Wednesday, August 31, 2022

Nature at Risk: Your Small Changes Can Help Bring Monarchs Back

Swallowtail. Spicebush. Red Admiral. Painted Lady. Fritillary. Among all the enchantingly named butterflies of Pennsylvania, it’s the Monarch that flutters our hearts.

With its big, orange-and-black stained-glass wings, it’s the first butterfly children can name. 

For grownups, just the sight of them flitting among the fragrant milkweed on a warm afternoon can raise a smile and kindle memories of summers gone by. Even their pudgy, clown-colored caterpillars are delightful.

Yet, recently, you may have wondered, “Where are all the Monarchs?” 

In fact, according to the Center for Biological Diversity, Monarch butterflies are in steep decline. Over the last 20 years, their numbers have dropped by 85 percent. 

Habitat loss is a big part of the problem. Acres of lawn, pavement,  warehouses and other buildings now cover the natural fields of goldenrod, ironweed, phlox, Joe Pye weed, and other food sources that butterflies rely on. 

Loss of milkweed, the only plant on which the Monarch caterpillar thrives, compounds the problem. 

Lawn-care companies, business parks, and even well-intentioned gardeners who use bug killers and weed killers make things even worse. 

That’s because bug sprays don’t distinguish between harmful beetles and beneficial butterflies. Weed killers don’t distinguish between stilt grass and milkweed.

Climate change, with its boom and bust cycle of rainfall, stresses and harms the butterflies’ food sources.

Small changes in your home landscape can help. Reduce or eliminate the use of insecticides and herbicides in your own landscape. 

Plant a variety of native flowering plants that bloom in succession over spring, summer, and fall to help support all kinds of pollinators, from hummingbirds to Monarchs. 

Set aside space in a sunny spot to grow milkweed, the nursery of this butterfly.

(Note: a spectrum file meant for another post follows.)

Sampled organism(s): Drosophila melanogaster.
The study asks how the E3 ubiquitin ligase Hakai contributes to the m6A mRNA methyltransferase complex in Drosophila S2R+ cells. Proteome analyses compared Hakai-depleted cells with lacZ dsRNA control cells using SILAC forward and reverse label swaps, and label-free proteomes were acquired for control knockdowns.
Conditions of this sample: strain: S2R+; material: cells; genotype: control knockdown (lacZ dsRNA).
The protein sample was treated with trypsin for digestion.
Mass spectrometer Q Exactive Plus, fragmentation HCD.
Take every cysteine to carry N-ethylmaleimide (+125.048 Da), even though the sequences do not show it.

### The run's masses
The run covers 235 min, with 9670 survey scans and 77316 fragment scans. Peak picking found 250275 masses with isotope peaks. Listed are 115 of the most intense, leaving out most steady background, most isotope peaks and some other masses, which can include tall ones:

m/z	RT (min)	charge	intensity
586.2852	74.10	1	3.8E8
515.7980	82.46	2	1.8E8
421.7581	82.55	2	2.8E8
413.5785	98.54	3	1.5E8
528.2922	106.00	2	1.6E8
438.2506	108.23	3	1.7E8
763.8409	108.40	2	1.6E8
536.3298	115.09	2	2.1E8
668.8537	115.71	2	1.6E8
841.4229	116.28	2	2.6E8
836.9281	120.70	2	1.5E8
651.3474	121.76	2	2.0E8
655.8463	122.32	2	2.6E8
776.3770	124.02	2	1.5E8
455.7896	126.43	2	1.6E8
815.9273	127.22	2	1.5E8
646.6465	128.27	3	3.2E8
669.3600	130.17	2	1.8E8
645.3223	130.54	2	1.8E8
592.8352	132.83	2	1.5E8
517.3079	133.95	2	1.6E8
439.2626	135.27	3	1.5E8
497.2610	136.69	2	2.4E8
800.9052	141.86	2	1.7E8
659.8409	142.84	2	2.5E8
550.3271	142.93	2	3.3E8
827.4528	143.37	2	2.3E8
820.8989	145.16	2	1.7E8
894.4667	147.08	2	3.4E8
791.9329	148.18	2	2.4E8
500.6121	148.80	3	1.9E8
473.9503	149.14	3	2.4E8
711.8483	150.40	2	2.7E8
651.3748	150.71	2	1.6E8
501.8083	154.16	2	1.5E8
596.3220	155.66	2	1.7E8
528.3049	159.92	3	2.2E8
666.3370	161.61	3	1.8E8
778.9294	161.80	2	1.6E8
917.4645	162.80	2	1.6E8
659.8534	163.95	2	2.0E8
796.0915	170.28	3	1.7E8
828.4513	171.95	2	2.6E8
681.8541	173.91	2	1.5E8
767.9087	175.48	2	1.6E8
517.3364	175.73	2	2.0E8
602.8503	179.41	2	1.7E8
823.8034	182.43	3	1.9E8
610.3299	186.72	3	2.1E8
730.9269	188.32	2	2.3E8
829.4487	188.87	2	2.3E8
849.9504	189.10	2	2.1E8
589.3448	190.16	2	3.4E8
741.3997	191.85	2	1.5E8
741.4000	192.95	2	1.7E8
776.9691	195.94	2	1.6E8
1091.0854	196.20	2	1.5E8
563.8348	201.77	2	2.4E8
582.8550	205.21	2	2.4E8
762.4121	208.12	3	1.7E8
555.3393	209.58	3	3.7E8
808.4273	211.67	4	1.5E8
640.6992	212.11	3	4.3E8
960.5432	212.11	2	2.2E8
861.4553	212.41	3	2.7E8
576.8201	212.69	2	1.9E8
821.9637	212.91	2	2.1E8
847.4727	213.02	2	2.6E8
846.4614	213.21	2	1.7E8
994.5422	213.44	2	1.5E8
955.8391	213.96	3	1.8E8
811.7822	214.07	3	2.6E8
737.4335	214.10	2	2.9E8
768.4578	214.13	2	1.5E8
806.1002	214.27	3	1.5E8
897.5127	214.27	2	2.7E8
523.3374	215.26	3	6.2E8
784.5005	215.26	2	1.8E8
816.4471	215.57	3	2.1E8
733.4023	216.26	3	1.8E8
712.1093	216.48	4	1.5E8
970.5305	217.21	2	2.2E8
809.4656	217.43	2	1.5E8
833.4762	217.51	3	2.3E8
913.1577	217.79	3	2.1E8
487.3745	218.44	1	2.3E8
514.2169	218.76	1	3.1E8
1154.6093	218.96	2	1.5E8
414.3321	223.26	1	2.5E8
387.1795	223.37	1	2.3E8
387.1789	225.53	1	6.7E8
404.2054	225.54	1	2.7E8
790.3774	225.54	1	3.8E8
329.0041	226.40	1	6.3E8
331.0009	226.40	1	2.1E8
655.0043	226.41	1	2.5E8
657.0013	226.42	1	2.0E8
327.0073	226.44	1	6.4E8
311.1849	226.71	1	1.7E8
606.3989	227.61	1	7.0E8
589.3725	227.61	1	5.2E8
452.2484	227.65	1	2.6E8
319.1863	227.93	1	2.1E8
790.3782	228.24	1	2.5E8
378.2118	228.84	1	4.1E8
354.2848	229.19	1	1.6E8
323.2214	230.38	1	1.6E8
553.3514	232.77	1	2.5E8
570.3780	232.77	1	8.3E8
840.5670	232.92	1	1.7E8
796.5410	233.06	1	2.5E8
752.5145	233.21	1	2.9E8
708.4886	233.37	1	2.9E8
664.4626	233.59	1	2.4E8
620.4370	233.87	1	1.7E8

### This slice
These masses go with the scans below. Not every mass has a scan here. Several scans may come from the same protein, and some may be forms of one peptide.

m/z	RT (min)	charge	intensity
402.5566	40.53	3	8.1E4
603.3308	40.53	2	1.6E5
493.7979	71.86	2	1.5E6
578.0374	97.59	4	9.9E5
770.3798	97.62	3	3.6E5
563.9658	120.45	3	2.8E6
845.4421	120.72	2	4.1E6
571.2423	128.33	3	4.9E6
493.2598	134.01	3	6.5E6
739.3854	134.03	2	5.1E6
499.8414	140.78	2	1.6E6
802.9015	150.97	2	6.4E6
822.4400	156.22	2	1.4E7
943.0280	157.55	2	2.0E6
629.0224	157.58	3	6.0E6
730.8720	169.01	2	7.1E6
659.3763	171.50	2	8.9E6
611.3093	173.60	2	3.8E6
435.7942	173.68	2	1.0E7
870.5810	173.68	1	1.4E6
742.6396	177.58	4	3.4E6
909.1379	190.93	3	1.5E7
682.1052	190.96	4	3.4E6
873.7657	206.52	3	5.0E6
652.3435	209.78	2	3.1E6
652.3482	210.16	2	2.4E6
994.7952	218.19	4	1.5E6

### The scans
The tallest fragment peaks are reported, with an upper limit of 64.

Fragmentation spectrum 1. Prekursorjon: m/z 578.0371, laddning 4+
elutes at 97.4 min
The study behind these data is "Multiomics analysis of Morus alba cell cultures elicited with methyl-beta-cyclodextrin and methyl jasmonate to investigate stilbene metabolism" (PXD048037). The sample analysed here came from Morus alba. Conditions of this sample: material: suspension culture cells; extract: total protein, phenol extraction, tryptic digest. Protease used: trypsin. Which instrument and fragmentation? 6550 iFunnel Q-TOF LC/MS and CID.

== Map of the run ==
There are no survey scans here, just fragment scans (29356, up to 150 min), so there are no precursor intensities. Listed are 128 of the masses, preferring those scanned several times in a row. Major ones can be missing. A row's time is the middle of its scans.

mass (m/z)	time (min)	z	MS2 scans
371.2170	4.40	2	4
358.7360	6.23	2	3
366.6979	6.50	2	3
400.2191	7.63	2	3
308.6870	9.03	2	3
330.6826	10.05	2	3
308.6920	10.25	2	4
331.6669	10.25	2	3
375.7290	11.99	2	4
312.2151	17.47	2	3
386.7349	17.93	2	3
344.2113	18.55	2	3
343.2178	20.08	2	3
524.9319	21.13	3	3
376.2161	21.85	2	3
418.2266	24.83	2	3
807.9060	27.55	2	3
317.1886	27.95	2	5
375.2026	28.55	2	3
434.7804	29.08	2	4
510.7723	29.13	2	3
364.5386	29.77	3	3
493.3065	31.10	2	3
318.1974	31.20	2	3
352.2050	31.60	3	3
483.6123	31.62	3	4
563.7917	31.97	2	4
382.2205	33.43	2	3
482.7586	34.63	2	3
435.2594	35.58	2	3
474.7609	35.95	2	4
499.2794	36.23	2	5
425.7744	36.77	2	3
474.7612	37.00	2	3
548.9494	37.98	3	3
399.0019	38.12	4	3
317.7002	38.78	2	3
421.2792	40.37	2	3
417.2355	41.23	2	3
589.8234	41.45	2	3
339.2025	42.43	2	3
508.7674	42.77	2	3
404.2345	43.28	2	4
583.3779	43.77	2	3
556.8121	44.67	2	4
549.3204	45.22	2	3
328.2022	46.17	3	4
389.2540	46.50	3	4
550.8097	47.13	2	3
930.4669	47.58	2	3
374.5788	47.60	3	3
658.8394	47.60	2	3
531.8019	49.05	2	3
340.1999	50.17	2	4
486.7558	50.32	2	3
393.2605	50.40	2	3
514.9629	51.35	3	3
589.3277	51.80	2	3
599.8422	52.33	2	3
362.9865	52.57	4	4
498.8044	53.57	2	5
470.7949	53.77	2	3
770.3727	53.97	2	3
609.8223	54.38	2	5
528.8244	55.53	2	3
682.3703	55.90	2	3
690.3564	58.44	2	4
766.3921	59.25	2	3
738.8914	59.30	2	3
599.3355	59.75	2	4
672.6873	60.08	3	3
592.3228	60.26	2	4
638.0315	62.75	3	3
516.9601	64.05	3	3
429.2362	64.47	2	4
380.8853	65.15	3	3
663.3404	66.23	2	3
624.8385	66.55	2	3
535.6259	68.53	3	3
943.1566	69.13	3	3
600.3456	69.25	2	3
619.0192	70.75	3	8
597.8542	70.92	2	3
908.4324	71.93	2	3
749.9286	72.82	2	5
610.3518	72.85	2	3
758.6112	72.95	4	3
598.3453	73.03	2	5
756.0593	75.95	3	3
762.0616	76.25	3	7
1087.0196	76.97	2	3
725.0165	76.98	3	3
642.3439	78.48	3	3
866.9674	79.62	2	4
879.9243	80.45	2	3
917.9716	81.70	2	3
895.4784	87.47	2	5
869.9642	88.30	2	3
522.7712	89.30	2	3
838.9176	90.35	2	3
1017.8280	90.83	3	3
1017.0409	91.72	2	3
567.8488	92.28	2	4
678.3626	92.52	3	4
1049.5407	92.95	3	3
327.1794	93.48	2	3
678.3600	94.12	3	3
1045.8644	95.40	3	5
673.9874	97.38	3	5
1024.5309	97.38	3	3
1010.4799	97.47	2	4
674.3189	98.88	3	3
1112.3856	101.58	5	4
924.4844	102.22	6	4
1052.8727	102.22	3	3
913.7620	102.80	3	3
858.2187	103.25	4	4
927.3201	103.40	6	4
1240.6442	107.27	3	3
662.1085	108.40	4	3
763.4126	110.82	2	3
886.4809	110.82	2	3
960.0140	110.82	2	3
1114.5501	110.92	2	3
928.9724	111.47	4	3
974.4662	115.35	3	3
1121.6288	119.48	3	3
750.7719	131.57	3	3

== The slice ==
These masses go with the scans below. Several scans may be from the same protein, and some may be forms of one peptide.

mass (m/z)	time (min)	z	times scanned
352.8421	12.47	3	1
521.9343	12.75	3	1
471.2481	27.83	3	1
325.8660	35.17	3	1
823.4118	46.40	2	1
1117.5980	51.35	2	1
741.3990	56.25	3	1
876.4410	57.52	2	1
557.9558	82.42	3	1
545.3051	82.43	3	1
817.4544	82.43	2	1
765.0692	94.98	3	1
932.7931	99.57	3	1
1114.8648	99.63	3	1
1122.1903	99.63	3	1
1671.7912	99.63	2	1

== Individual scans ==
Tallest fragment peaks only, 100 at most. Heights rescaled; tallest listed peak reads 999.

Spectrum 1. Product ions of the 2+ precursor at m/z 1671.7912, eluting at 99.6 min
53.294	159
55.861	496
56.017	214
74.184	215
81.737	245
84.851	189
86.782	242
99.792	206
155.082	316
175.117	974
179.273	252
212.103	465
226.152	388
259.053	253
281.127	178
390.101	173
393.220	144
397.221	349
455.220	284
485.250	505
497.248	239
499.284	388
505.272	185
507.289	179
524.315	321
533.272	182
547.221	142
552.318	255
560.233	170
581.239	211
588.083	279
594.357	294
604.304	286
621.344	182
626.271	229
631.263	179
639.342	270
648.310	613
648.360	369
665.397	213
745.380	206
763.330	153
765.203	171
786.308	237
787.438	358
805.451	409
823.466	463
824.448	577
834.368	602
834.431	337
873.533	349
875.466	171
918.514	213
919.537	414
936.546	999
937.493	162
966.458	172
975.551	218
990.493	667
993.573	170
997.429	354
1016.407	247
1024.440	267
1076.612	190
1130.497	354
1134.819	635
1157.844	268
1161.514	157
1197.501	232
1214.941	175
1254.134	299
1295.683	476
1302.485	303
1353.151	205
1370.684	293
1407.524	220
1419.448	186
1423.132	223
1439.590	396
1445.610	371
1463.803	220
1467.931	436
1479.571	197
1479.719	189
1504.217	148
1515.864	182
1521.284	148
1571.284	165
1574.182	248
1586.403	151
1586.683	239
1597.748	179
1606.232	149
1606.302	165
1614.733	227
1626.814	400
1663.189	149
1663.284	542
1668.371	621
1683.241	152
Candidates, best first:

You may be rewarded with the unforgettable experience of seeing a Monarch emerge from its chrysalis, dry its wings, and take its first flight. 

At the very least, you’ll enjoy the sweet, summery smell of milkweed flowers next season.

For more information about saving the Monarch, visit the Lackawanna County Master Gardener  and the Penn State Extension Monarchs and Milkweed webpages.

The Nature at Risk series is published by Brodhead Watershed Association.

For more information on programs, initiatives and other upcoming events, visit the Brodhead Watershed Association website or Follow them on FacebookClick Here to sign up for regular updates from the Association.  Click Here to become a member.

Resource Links:

-- DCNR ‘Let It Grow’ Educational Video

-- Evaluate Your Property For Honey Bees With Penn State’s Beescape

-- Pollinator Gardens: Help Encourage Ecological Diversity In Your Own Backyard [Videos]

-- Gardening For Butterflies: Penn State Extension

-- Planting For Pollinators: Penn State Extension

-- Penn State Extension Master Gardeners

-- Penn State Pollinator Garden Certification

-- Audubon PA: Bird Habitat Recognition Program

-- Chesapeake Bay Sustainable Landscape Professional Directory

-- Manada Conservancy In Dauphin County Offers Pollinator/Native Plant Landscape Design Service [Recommended]

Related Article:

-- Clean Water Is Up To You: Brown Lawn? Here’s How To Really Go Green! - By Brodhead Watershed Association, Monroe County  [PaEN]

[Posted: August 31, 2022]  PA Environment Digest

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